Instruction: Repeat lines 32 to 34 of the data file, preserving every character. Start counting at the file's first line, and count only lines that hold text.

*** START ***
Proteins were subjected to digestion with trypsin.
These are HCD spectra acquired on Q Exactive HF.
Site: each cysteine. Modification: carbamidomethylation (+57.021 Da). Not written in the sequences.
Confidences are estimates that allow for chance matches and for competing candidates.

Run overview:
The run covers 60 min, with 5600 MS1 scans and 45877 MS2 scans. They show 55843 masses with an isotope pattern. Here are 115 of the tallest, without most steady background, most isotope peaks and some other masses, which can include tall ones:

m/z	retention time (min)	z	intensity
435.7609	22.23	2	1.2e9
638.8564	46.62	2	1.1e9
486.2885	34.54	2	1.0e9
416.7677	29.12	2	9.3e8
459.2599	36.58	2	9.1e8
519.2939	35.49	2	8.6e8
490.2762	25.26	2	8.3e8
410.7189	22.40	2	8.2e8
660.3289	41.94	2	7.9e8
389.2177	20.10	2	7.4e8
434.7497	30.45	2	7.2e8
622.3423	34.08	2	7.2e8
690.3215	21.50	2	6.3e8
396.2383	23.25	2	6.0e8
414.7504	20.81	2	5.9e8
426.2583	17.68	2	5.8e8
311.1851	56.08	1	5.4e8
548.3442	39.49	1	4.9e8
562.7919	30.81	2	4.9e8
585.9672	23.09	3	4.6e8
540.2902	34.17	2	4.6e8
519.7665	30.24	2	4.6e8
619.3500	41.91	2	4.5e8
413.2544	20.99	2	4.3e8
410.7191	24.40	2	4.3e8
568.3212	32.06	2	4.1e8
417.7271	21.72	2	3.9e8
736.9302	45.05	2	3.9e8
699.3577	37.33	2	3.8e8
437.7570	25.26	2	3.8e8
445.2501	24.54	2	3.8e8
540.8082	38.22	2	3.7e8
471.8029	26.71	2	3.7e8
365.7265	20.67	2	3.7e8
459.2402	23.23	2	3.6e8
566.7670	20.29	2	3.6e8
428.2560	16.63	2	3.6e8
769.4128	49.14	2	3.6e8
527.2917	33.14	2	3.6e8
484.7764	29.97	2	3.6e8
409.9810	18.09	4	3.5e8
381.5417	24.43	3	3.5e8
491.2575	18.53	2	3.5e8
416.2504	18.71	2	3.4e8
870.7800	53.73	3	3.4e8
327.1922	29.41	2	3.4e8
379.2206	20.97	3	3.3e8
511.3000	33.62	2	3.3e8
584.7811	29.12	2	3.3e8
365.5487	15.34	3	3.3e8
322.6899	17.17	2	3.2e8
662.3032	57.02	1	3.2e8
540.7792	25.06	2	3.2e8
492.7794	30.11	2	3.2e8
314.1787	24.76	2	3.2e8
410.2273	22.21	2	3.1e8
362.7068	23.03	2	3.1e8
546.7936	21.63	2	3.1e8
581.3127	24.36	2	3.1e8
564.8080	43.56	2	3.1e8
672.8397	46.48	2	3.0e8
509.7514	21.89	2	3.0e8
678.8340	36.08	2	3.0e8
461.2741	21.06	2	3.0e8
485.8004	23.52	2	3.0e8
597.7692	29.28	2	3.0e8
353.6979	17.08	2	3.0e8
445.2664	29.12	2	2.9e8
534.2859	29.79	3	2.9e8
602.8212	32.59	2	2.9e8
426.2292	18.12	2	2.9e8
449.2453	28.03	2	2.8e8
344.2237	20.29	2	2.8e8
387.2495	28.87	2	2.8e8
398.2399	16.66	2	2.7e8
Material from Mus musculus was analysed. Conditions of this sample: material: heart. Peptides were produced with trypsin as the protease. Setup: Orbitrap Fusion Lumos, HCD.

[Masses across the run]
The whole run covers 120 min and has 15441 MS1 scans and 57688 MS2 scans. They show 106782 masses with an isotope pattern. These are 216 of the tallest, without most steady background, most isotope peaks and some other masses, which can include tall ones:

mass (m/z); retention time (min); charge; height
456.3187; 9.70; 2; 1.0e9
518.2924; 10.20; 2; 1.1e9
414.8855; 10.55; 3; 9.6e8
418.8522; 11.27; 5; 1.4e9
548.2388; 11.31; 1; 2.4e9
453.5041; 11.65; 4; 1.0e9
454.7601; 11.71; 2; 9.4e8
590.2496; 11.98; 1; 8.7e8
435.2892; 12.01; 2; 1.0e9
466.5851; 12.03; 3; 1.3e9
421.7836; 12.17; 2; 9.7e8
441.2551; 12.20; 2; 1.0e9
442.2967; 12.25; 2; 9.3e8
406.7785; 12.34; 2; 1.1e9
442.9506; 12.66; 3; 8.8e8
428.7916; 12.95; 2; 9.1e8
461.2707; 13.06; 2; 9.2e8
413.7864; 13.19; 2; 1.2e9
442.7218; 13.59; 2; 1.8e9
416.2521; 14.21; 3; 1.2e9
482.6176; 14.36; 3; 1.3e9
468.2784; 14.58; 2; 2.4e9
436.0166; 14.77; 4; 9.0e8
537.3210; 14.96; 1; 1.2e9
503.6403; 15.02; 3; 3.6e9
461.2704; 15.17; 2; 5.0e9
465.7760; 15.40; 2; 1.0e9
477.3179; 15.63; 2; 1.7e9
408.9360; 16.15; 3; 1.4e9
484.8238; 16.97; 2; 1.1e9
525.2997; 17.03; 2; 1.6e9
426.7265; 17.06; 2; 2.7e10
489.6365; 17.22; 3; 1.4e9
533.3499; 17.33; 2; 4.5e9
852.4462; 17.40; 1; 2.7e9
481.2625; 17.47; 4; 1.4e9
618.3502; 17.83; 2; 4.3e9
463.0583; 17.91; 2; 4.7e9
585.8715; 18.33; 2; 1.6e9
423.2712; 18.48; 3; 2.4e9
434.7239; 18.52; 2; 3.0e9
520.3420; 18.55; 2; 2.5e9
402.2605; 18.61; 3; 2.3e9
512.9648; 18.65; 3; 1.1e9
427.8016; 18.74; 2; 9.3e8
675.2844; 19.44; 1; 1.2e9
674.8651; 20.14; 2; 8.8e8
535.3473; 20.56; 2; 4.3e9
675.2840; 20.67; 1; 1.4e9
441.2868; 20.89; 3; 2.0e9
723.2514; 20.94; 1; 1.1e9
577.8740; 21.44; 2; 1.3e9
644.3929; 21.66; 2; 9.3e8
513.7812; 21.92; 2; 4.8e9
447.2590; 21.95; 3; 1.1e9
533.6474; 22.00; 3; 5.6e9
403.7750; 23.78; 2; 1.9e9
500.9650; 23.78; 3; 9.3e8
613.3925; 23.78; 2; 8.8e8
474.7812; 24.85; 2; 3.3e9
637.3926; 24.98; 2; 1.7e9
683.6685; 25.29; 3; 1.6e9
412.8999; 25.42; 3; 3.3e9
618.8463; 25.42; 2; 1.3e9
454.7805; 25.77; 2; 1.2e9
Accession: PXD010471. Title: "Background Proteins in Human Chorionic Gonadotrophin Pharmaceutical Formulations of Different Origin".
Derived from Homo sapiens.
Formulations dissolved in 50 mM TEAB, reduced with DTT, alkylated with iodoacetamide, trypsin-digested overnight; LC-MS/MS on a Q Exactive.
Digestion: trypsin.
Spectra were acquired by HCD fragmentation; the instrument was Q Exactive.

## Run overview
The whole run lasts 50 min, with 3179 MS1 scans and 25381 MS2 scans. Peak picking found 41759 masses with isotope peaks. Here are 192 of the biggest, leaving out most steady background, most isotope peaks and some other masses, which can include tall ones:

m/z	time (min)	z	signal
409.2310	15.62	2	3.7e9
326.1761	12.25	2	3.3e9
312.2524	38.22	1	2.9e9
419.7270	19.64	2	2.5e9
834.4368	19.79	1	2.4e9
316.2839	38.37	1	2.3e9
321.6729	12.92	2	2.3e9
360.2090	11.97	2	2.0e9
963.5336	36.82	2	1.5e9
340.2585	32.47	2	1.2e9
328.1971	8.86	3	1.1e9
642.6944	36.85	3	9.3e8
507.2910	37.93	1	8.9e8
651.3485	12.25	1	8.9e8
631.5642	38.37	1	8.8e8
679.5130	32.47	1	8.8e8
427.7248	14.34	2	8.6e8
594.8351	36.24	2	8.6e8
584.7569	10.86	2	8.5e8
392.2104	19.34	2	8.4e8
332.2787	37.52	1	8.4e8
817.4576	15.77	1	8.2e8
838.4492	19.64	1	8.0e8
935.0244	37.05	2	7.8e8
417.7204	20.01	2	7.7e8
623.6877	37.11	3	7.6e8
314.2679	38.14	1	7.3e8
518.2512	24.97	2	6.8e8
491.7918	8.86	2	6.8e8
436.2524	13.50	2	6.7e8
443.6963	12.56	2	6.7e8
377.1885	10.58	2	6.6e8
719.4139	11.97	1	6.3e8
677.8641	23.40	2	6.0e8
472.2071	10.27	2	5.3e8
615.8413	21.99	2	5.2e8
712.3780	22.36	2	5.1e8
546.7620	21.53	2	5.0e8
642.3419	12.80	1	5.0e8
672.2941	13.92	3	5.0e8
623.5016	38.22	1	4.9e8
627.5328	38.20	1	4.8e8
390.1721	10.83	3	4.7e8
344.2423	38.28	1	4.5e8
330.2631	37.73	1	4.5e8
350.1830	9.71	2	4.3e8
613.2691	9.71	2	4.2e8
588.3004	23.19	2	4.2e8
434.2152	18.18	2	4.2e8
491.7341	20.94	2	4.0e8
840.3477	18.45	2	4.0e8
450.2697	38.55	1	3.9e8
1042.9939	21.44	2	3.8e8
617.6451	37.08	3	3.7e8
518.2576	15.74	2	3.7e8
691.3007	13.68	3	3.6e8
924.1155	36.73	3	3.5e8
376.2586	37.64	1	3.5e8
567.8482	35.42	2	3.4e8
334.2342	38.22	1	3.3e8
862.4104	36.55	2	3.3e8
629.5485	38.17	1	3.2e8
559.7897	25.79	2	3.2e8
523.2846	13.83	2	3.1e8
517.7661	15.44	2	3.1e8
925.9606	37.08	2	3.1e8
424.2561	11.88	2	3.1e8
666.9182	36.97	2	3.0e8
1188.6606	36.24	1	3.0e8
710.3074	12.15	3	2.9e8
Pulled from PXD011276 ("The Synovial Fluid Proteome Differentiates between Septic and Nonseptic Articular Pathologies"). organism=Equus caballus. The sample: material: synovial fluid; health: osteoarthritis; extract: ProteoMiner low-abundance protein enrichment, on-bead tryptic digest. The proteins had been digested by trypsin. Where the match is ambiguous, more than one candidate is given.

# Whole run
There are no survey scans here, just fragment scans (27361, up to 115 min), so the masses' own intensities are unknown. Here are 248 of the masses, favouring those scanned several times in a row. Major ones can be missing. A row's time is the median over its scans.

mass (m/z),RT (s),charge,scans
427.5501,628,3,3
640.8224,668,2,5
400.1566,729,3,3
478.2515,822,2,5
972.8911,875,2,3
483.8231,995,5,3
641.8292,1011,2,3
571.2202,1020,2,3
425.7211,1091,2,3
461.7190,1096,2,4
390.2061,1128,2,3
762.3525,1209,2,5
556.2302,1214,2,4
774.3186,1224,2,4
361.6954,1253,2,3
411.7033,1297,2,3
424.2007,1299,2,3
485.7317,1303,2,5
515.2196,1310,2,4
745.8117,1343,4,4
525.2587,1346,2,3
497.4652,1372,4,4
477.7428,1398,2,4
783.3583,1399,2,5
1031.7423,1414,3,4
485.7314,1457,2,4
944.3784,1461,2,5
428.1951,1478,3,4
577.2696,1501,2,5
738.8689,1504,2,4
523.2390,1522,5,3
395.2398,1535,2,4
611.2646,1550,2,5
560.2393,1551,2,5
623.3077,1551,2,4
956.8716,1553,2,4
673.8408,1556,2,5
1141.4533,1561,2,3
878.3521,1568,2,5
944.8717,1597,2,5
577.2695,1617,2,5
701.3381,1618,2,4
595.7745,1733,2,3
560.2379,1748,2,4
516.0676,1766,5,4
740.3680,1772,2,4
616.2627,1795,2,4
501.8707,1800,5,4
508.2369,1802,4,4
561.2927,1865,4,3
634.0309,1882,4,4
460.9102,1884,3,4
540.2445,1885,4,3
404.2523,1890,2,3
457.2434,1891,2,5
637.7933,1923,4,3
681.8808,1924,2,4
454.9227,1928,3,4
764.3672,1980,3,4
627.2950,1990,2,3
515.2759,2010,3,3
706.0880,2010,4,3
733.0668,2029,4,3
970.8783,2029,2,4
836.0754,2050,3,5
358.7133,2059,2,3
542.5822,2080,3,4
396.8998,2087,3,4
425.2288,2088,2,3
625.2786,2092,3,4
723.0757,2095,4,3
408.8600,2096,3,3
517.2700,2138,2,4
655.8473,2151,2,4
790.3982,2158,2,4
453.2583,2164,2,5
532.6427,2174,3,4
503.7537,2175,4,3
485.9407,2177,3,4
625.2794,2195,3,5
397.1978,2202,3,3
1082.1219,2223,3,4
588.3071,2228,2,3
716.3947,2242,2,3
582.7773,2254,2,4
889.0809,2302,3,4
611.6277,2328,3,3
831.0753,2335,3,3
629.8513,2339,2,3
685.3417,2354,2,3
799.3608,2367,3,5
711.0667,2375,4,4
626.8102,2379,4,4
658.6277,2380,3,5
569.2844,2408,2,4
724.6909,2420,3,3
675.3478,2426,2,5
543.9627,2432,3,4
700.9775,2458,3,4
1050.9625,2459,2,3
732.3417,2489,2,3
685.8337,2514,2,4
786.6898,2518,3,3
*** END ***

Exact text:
410.7191	24.40	2	4.3e8
568.3212	32.06	2	4.1e8
417.7271	21.72	2	3.9e8